Our farm runs on the power of cooperation with human and more-than-human partners, and involve practices that seek to continually nourish the land and relations that nourish us.
Subsistence gardens are woven throughout the land between our core buildings, combining annual self-seeding “wilded” plants (like kale, amaranth, calendula, tomatoes, bee balm, sunflowers, husk cherries) with annual deliberate inter-plantings. Some beds are a deliciously vibrant and wild mix of volunteers and planted crops, while other beds are more thoroughly cultivated each year for staple crops such as beets, carrots, onions, leeks, and cabbages. We practice no-till gardening in these areas and have experimented successfully with multiple styles of continuous mulching (including seeding directly into sandwiched layers of mulch). Much of what we grow is eaten by residents of the land, and surplus is shared in various ways with our wider community.
Like our gardens, “the orchard” can’t be found in just one place, laid out in a big straight-line grid. It is more like a series of groves, often blurring at the edges into each other and into other plantings. We’re slowly, over time, building what some have called “food forests”–where tall fruit trees (the overstory) are accompanied by smaller shade-tolerant food, medicine, and forage shrubs, and a diverse understory of beneficial ground plants.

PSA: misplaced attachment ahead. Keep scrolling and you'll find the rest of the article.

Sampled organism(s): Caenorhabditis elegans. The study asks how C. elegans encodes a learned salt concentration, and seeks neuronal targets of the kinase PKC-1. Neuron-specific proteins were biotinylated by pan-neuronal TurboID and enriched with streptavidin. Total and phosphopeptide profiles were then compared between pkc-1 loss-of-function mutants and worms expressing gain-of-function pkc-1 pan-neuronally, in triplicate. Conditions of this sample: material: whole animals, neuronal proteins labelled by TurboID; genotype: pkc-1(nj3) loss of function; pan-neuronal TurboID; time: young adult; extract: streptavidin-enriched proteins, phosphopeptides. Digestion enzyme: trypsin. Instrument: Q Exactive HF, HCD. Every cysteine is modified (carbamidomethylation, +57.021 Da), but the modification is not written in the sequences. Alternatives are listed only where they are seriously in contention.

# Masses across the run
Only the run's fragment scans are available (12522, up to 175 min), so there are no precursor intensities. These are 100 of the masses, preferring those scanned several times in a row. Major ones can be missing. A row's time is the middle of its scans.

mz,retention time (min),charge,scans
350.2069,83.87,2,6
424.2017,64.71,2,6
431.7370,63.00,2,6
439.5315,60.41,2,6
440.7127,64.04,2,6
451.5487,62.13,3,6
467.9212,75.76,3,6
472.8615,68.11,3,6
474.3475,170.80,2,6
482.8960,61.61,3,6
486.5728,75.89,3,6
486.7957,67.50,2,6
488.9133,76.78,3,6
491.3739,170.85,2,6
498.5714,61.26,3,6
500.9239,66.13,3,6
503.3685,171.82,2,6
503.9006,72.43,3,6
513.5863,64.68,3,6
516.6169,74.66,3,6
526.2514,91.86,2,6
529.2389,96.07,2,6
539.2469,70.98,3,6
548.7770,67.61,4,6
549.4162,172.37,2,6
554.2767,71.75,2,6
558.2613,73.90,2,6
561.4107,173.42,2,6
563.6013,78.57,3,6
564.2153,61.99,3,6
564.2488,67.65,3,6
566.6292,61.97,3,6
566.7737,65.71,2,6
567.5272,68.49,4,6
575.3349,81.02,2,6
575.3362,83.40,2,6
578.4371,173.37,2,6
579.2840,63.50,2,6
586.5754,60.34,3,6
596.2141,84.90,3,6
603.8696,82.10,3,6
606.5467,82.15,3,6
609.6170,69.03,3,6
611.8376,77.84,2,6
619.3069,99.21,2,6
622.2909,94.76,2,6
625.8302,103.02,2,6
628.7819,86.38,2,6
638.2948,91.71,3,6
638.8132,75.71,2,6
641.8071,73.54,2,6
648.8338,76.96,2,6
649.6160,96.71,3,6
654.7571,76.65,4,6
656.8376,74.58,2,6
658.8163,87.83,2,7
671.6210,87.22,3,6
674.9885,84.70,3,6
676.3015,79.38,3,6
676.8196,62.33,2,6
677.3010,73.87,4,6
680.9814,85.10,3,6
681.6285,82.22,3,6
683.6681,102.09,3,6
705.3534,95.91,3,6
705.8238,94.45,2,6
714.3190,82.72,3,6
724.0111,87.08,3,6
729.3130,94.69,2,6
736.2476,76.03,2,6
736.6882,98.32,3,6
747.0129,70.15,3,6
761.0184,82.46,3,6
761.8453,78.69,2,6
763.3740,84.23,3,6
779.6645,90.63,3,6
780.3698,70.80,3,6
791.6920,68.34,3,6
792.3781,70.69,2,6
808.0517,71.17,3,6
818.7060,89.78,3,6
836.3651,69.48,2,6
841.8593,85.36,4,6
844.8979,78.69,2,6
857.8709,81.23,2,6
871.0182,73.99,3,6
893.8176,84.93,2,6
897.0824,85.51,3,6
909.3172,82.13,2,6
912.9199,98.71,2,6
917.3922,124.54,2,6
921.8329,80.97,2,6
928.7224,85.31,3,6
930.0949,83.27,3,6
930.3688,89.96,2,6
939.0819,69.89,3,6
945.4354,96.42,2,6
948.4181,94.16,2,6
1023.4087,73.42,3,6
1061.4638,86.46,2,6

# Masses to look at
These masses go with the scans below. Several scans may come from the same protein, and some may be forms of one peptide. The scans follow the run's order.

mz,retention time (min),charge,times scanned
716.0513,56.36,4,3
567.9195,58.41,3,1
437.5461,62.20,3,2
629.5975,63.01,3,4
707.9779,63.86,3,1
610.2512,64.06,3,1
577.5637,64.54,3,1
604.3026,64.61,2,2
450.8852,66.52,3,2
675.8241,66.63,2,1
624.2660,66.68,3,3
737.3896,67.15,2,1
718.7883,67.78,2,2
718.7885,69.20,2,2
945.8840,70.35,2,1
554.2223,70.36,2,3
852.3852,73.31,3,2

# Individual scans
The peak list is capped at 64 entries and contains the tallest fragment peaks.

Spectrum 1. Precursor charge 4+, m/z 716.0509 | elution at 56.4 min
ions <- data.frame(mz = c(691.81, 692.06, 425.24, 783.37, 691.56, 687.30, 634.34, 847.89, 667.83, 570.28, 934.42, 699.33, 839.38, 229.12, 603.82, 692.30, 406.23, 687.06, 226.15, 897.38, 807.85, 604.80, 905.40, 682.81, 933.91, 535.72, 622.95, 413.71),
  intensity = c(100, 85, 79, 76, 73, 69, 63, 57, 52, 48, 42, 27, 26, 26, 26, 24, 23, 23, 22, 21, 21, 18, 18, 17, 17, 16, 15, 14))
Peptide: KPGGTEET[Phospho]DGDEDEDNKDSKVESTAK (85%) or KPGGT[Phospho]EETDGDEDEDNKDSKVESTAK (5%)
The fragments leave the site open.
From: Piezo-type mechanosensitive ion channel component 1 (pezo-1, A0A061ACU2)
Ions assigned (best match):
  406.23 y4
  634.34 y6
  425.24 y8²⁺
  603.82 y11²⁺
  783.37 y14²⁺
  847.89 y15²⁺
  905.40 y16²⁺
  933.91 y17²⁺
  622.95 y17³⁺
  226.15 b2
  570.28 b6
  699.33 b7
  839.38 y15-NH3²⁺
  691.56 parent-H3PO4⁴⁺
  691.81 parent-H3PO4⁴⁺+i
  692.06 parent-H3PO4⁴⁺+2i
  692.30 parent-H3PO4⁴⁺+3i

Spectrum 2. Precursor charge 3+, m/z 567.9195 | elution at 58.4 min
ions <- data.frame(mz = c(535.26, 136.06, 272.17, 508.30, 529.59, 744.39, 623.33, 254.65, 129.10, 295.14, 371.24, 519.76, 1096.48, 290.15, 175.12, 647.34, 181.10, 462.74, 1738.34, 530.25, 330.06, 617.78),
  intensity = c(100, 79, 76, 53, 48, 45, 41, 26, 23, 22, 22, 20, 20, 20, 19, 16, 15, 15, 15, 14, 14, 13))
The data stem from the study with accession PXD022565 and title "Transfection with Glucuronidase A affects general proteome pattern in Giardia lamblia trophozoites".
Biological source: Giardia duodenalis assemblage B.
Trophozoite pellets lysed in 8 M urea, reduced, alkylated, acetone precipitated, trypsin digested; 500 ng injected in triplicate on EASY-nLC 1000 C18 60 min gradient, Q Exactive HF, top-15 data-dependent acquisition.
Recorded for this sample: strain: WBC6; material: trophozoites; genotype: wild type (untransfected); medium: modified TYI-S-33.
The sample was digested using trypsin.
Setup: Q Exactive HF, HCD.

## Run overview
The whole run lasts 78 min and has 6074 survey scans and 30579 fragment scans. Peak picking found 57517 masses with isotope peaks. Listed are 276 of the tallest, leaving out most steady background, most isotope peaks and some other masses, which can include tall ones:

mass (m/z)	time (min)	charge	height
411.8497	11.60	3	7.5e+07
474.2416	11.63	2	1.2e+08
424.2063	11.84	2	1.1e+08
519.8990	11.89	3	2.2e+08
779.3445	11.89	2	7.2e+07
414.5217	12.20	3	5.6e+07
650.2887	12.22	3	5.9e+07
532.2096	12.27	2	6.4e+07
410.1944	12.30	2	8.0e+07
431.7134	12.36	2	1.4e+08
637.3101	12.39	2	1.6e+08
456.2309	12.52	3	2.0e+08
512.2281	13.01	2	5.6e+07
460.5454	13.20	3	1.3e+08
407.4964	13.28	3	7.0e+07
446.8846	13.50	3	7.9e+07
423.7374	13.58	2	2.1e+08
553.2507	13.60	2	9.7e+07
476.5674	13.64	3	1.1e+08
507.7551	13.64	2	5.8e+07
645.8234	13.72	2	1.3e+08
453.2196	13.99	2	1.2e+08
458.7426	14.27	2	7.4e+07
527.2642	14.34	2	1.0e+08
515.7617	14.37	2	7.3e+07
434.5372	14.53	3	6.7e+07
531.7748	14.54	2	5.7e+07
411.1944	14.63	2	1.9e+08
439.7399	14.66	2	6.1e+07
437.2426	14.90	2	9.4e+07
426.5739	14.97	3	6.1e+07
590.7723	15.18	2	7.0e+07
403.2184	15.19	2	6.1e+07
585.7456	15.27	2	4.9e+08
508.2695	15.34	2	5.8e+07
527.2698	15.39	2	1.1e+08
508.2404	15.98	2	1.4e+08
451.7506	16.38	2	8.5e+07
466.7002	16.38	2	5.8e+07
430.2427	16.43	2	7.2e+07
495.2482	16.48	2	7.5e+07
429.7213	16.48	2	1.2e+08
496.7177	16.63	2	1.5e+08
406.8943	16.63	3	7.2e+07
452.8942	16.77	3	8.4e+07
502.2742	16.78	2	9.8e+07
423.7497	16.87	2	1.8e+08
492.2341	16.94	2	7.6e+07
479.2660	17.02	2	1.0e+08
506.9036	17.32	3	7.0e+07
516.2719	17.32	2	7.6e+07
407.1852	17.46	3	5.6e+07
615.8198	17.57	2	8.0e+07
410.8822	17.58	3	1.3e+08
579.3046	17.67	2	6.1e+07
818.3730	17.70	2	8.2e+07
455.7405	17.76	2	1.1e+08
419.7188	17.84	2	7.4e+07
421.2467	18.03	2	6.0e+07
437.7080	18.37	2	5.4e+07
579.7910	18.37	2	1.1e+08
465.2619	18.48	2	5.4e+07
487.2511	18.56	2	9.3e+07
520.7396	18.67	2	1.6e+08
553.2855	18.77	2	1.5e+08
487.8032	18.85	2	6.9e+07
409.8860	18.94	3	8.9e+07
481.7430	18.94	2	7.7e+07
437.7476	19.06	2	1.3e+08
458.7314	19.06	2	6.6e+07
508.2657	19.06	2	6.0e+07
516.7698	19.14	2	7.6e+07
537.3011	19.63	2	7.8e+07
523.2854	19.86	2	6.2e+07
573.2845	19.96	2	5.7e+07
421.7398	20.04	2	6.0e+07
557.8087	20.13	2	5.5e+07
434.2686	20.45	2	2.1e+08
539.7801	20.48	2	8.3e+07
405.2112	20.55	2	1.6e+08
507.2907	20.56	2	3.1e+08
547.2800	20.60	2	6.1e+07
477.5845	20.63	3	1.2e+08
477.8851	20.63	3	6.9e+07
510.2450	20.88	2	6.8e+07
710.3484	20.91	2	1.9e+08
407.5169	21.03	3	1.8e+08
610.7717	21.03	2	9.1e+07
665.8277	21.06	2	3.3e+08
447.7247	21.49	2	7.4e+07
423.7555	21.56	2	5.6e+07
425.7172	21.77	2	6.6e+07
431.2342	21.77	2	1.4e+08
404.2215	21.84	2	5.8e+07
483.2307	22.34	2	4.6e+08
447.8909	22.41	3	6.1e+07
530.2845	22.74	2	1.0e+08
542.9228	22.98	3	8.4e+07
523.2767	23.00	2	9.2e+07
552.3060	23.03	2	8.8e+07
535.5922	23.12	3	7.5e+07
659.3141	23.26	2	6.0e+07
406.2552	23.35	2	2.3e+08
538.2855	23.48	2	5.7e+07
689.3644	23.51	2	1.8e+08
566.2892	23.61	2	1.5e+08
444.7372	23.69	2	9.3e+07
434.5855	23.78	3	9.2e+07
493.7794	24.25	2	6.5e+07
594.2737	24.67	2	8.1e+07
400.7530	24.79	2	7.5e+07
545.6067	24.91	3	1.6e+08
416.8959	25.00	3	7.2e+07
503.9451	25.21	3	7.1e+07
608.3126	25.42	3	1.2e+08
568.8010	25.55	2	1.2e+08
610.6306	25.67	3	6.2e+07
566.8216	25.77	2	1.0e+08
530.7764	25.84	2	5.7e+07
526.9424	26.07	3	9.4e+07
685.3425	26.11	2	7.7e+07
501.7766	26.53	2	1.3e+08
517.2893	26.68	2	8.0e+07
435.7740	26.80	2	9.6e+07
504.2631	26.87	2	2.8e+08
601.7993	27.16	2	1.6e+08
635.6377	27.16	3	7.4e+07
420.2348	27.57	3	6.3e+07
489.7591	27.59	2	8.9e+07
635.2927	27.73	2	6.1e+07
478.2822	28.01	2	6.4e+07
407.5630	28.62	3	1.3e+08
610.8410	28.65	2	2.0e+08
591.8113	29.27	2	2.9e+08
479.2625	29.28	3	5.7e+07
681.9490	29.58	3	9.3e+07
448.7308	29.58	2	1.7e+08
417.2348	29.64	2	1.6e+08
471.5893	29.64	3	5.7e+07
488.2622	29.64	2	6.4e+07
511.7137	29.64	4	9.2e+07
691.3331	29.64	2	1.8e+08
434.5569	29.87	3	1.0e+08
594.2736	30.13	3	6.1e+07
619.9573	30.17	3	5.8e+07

We care for 125+ fruit trees, including apples (around 40 varieties), peaches, European pears, Asian pears, sweet cherries, sour cherries, and plums. Mid-size tree/bushes include Cornelian cherries (dogwood), aronia berries, seaberries, Nanking cherries, and various rust-immune currant varieties.
Some of this fruit (especially the large tree fruit) is just starting to come into bearing after ten years of growth, and other fruit already blesses us annually with abundance. We love to preserve it, and especially enjoy turning it into delicious fermented beverages to share with our communities.